Five Reasons The Boston Red Sox Won’t Collapse Like They Did In 2011
Five Reasons The Boston Red Sox Won't Collapse Like They Did In 2011
On September 3, 2011, the Boston Red Sox held a 9.5 game lead over the Tampa Bay Rays for the wildcard spot in the American League. They had a 99.6 percent chance of making the playoffs at that point in the season.
But they didn't. They disappointed in epic fashion and embarked on a collapse that could quite possibly be the worst in baseball history to date.
Then Manager Terry Francona turned a blind-eye to a disruptive clubhouse. Every pre-game was reminiscent of a college football tailgate. Undisciplined, irresponsible athletes getting what they deserve for their actions (can you tell I'm still bitter about this?).
The result was horrible starting pitching for the last month of the season that couldn't buy a quality start, an overworked bullpen falling apart, bad base-running, and a sinking ship with no captain to tell everyone to get in a life boat.
Fortunately for the Red Sox, after a forgettable 2012 season led by he-who-must-not-be-named (rhymes with Robby Palentine), the Sox are back on top in 2013 and hold a 1.5 game lead in the AL East with a substantial lead over the leader for the final wild-card spot.
But this Red Sox team is different. It's a likable bunch with a lot more character than the 2011 or 2012 teams. They're from the same mold as the 2004 self-proclaimed "Idiot" teams - a scrappy, fun-loving, beard-growing bunch of guys all working towards the same goal.
Here are five reasons why this group is collapse-proof.
5. Team Chemistry
As previously mentioned, the 2011 Red Sox were a bunch of individuals, 25 guys with their own agenda. Everyone can agree with that now.
The 2013 Red Sox are captained by David Ortiz and lead by example scrappy Dustin Pedroia, but those guys were there in 2011, so what's different?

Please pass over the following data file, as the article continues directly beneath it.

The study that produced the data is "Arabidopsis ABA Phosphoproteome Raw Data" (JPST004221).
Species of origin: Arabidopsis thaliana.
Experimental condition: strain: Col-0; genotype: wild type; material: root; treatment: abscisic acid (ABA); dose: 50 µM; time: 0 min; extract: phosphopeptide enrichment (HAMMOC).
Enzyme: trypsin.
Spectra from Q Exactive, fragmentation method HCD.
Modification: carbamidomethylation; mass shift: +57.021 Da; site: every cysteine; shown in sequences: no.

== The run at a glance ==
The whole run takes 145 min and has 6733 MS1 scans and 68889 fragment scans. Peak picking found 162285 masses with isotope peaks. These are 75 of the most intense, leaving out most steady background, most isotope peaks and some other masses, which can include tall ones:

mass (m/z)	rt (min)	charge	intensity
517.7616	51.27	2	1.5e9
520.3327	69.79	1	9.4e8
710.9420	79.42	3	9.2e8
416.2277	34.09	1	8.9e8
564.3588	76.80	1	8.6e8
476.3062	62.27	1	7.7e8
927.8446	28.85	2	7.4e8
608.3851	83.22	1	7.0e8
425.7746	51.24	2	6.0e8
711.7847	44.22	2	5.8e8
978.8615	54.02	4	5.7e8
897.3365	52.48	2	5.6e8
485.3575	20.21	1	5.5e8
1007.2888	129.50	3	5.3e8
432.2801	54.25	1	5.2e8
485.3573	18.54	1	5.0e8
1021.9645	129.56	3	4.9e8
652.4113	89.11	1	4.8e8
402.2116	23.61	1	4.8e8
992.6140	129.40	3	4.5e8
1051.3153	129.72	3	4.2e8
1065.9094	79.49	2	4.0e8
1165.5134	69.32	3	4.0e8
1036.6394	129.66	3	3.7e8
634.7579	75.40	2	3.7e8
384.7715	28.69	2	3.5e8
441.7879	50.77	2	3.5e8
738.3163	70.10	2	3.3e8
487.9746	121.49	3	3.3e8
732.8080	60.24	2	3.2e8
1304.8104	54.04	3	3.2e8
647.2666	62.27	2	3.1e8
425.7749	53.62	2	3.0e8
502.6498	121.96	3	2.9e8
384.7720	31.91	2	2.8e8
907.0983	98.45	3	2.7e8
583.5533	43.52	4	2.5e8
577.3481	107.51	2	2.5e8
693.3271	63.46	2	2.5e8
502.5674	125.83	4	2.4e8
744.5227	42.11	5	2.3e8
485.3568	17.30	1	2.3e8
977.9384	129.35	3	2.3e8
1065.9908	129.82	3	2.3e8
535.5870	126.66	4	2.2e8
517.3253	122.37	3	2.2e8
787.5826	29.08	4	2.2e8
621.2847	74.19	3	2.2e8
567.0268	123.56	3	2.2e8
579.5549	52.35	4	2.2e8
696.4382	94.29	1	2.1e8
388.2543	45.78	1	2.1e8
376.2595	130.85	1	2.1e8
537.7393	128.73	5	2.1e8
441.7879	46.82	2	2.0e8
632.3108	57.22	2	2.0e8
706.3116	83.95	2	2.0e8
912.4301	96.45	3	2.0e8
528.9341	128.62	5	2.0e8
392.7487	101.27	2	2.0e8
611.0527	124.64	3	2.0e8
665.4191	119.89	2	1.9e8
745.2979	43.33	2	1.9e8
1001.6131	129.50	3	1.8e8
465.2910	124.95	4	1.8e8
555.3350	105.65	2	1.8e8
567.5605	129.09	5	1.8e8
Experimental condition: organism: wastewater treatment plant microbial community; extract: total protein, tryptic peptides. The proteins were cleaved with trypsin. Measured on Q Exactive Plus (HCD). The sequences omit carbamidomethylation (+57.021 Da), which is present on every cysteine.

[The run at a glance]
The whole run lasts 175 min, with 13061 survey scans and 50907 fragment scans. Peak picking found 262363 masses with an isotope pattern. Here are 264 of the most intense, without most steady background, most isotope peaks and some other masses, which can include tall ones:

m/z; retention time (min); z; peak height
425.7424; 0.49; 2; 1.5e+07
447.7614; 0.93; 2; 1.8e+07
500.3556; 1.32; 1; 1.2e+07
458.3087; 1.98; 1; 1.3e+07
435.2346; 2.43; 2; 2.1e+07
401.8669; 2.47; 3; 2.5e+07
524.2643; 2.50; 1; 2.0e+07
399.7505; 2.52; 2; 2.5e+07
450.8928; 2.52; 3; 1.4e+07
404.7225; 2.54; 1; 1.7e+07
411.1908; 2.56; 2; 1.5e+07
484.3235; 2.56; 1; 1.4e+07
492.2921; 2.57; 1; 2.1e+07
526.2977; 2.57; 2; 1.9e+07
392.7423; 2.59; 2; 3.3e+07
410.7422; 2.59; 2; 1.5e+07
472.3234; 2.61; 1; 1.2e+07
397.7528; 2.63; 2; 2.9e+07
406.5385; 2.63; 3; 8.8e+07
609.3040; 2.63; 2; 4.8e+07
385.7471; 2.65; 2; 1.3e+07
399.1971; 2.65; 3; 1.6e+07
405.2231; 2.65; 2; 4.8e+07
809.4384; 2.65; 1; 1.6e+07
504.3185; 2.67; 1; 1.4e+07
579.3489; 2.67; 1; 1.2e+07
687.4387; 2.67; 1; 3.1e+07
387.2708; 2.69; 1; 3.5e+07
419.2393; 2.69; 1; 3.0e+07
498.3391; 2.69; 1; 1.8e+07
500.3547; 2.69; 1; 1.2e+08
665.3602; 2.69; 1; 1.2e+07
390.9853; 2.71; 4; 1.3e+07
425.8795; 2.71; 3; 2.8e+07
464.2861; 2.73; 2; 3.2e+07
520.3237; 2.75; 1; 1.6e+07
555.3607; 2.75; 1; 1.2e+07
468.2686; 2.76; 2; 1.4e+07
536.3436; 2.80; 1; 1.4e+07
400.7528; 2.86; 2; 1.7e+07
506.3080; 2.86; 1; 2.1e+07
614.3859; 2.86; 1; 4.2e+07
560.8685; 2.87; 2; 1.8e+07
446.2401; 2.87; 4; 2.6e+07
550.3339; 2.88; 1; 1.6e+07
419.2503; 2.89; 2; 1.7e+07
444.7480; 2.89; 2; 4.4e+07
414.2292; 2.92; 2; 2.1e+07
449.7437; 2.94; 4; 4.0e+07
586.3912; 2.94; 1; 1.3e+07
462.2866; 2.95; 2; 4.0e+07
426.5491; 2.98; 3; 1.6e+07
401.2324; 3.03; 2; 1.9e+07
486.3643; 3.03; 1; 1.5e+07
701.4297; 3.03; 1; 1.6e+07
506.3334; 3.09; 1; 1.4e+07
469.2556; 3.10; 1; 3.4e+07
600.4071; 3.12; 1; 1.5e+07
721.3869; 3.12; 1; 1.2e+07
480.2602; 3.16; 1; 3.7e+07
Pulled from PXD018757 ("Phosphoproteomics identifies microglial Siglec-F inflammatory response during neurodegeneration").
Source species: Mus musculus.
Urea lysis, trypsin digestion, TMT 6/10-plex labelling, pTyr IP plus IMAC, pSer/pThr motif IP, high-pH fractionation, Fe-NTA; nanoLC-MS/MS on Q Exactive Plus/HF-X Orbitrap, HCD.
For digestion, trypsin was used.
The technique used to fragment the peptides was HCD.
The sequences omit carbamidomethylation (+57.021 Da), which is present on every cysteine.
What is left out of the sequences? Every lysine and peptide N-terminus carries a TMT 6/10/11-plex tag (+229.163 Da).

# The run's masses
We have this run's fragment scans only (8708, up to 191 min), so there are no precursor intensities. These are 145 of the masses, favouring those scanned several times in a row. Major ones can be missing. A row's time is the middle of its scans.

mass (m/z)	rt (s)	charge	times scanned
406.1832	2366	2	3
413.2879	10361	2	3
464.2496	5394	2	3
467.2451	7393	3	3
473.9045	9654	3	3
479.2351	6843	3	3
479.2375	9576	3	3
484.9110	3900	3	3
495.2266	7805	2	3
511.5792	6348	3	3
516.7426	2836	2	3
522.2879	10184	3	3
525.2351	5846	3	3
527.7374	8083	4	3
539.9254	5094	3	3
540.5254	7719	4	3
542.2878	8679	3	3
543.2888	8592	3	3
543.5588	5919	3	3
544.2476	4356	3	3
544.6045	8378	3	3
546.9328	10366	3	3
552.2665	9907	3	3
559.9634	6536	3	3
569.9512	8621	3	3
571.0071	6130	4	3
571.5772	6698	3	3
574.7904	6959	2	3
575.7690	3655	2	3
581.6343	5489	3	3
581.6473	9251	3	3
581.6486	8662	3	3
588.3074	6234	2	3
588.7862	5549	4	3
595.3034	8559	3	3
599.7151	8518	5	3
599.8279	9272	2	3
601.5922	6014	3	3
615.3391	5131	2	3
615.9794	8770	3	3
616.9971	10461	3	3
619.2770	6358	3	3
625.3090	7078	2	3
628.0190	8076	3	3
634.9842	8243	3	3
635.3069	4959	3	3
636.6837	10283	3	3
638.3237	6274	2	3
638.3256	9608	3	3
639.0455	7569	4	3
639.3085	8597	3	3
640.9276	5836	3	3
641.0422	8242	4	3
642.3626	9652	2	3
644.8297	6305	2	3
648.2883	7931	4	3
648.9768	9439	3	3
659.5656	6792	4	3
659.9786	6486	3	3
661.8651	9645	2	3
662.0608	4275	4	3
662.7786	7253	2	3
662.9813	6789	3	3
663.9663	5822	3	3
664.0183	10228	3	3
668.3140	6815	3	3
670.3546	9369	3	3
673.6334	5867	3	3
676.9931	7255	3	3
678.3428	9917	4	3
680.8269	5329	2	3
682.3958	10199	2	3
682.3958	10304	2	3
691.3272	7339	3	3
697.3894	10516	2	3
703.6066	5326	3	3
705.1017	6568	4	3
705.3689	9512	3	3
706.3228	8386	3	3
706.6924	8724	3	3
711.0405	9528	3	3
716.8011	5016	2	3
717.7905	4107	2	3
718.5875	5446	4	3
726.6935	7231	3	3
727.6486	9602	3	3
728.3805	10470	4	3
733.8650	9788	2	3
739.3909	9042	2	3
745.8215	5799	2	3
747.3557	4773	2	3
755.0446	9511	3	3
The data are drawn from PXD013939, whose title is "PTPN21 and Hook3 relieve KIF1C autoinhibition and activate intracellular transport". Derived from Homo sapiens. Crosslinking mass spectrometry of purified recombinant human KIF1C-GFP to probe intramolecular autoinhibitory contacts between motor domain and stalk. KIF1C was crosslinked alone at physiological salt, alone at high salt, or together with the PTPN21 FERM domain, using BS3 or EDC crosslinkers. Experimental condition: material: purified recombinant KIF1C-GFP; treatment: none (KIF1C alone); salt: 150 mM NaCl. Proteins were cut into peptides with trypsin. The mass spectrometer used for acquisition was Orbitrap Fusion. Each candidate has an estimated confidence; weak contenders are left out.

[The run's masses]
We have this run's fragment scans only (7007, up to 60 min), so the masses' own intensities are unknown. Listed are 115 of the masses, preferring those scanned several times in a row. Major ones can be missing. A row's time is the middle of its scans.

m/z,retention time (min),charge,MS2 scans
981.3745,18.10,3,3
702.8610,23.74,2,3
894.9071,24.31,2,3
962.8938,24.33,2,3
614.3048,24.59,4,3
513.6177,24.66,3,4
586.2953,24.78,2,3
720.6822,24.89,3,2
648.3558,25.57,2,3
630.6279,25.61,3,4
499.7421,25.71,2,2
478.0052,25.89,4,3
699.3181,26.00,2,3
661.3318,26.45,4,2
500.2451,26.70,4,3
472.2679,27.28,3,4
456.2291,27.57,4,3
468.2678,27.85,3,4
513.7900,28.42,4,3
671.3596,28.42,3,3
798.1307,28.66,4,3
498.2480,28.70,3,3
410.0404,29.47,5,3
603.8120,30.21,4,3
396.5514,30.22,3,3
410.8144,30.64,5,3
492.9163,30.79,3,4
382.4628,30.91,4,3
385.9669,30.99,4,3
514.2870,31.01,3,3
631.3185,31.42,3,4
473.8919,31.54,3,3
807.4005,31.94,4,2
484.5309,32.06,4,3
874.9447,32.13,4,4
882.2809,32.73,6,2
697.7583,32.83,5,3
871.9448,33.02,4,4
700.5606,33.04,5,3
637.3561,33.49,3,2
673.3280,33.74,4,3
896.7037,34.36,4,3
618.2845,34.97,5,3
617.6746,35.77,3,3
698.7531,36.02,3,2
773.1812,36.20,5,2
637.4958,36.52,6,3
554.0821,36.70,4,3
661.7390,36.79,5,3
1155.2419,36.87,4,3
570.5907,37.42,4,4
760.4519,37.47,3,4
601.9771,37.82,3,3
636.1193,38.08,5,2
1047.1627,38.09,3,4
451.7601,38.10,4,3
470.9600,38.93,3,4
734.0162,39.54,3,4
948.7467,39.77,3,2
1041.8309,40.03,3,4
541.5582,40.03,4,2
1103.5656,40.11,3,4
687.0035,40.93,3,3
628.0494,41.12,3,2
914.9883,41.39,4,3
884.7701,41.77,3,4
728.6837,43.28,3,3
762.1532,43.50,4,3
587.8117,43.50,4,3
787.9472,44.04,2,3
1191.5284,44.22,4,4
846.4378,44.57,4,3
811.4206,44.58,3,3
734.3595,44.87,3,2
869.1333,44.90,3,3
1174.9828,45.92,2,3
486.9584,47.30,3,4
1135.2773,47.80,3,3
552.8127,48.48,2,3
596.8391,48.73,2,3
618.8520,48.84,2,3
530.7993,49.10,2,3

It's a long season, which means a lot of time spent together by grown men with strong opinions. The acquisitions of consummate professionals Jonny Gomes, Mike Napoli, and Shane Victorino have been extremely valuable, and young and veteran players have bought in completely.
4. Manager John Farrell
Finally, a manager that understands that people come to watch his team play and not him manage (it was a very long 2012). Farrell is calm, cool and collected and seems to have a firm grasp of what he's doing. Aside from his recent usage of the Red Sox bullpen, it really shows. There's also almost nothing to say negatively about this year's squad from a personality standpoint, a reflection of Farrell's leadership in 2013.
3. Reliable Starting Pitching
The 2011 Red Sox had a startling 7.08 ERA in September by their starting pitching and had only five quality starts ALL month. Their ineptness wore out the already overworked bullpen by getting into the 7th inning of ballgames less times than the amount of mothers who enjoyed Miley Cyrus' VMA performance.
The 2013 team has innings eaters and bulldogs all over the starting rotation. John Lackey has finally earned some forgiveness from Sox fans, Jon Lester has been steady all season, and Jake Peavy looks like he has something to prove. Better yet, they all order grilled chicken sandwiches and water when they go to Chick-Fil-A.
2. Aggressiveness On The Base-Paths
The 2011 team didn't do everything they could to get into scoring position, take the extra-base, and go first to third on base-hits to right and center field. They were a mediocre 17th in stolen bases, and after years of torturing Red Sox batteries on the base-paths as an opposing player, Carl Crawford seemed more interested in stealing paychecks from the Red Sox than stealing valuable bases.
Flash-forward to 2013 and the Red Sox are 4th in all of baseball in stolen bases, Jacoby Ellsbury leads the majors with 47 SB and even Big Papi has three stolen bases. Who are these guys?
1. Clutch Hitting
Nothing is more satisfying, more momentum shifting, than the walk-off hit or home run. The Red Sox have 13 walk-off victories in 2013 to lead all of MLB. With every dog-pile at home plate, the 2013 Red Sox' season outlook gets even stronger.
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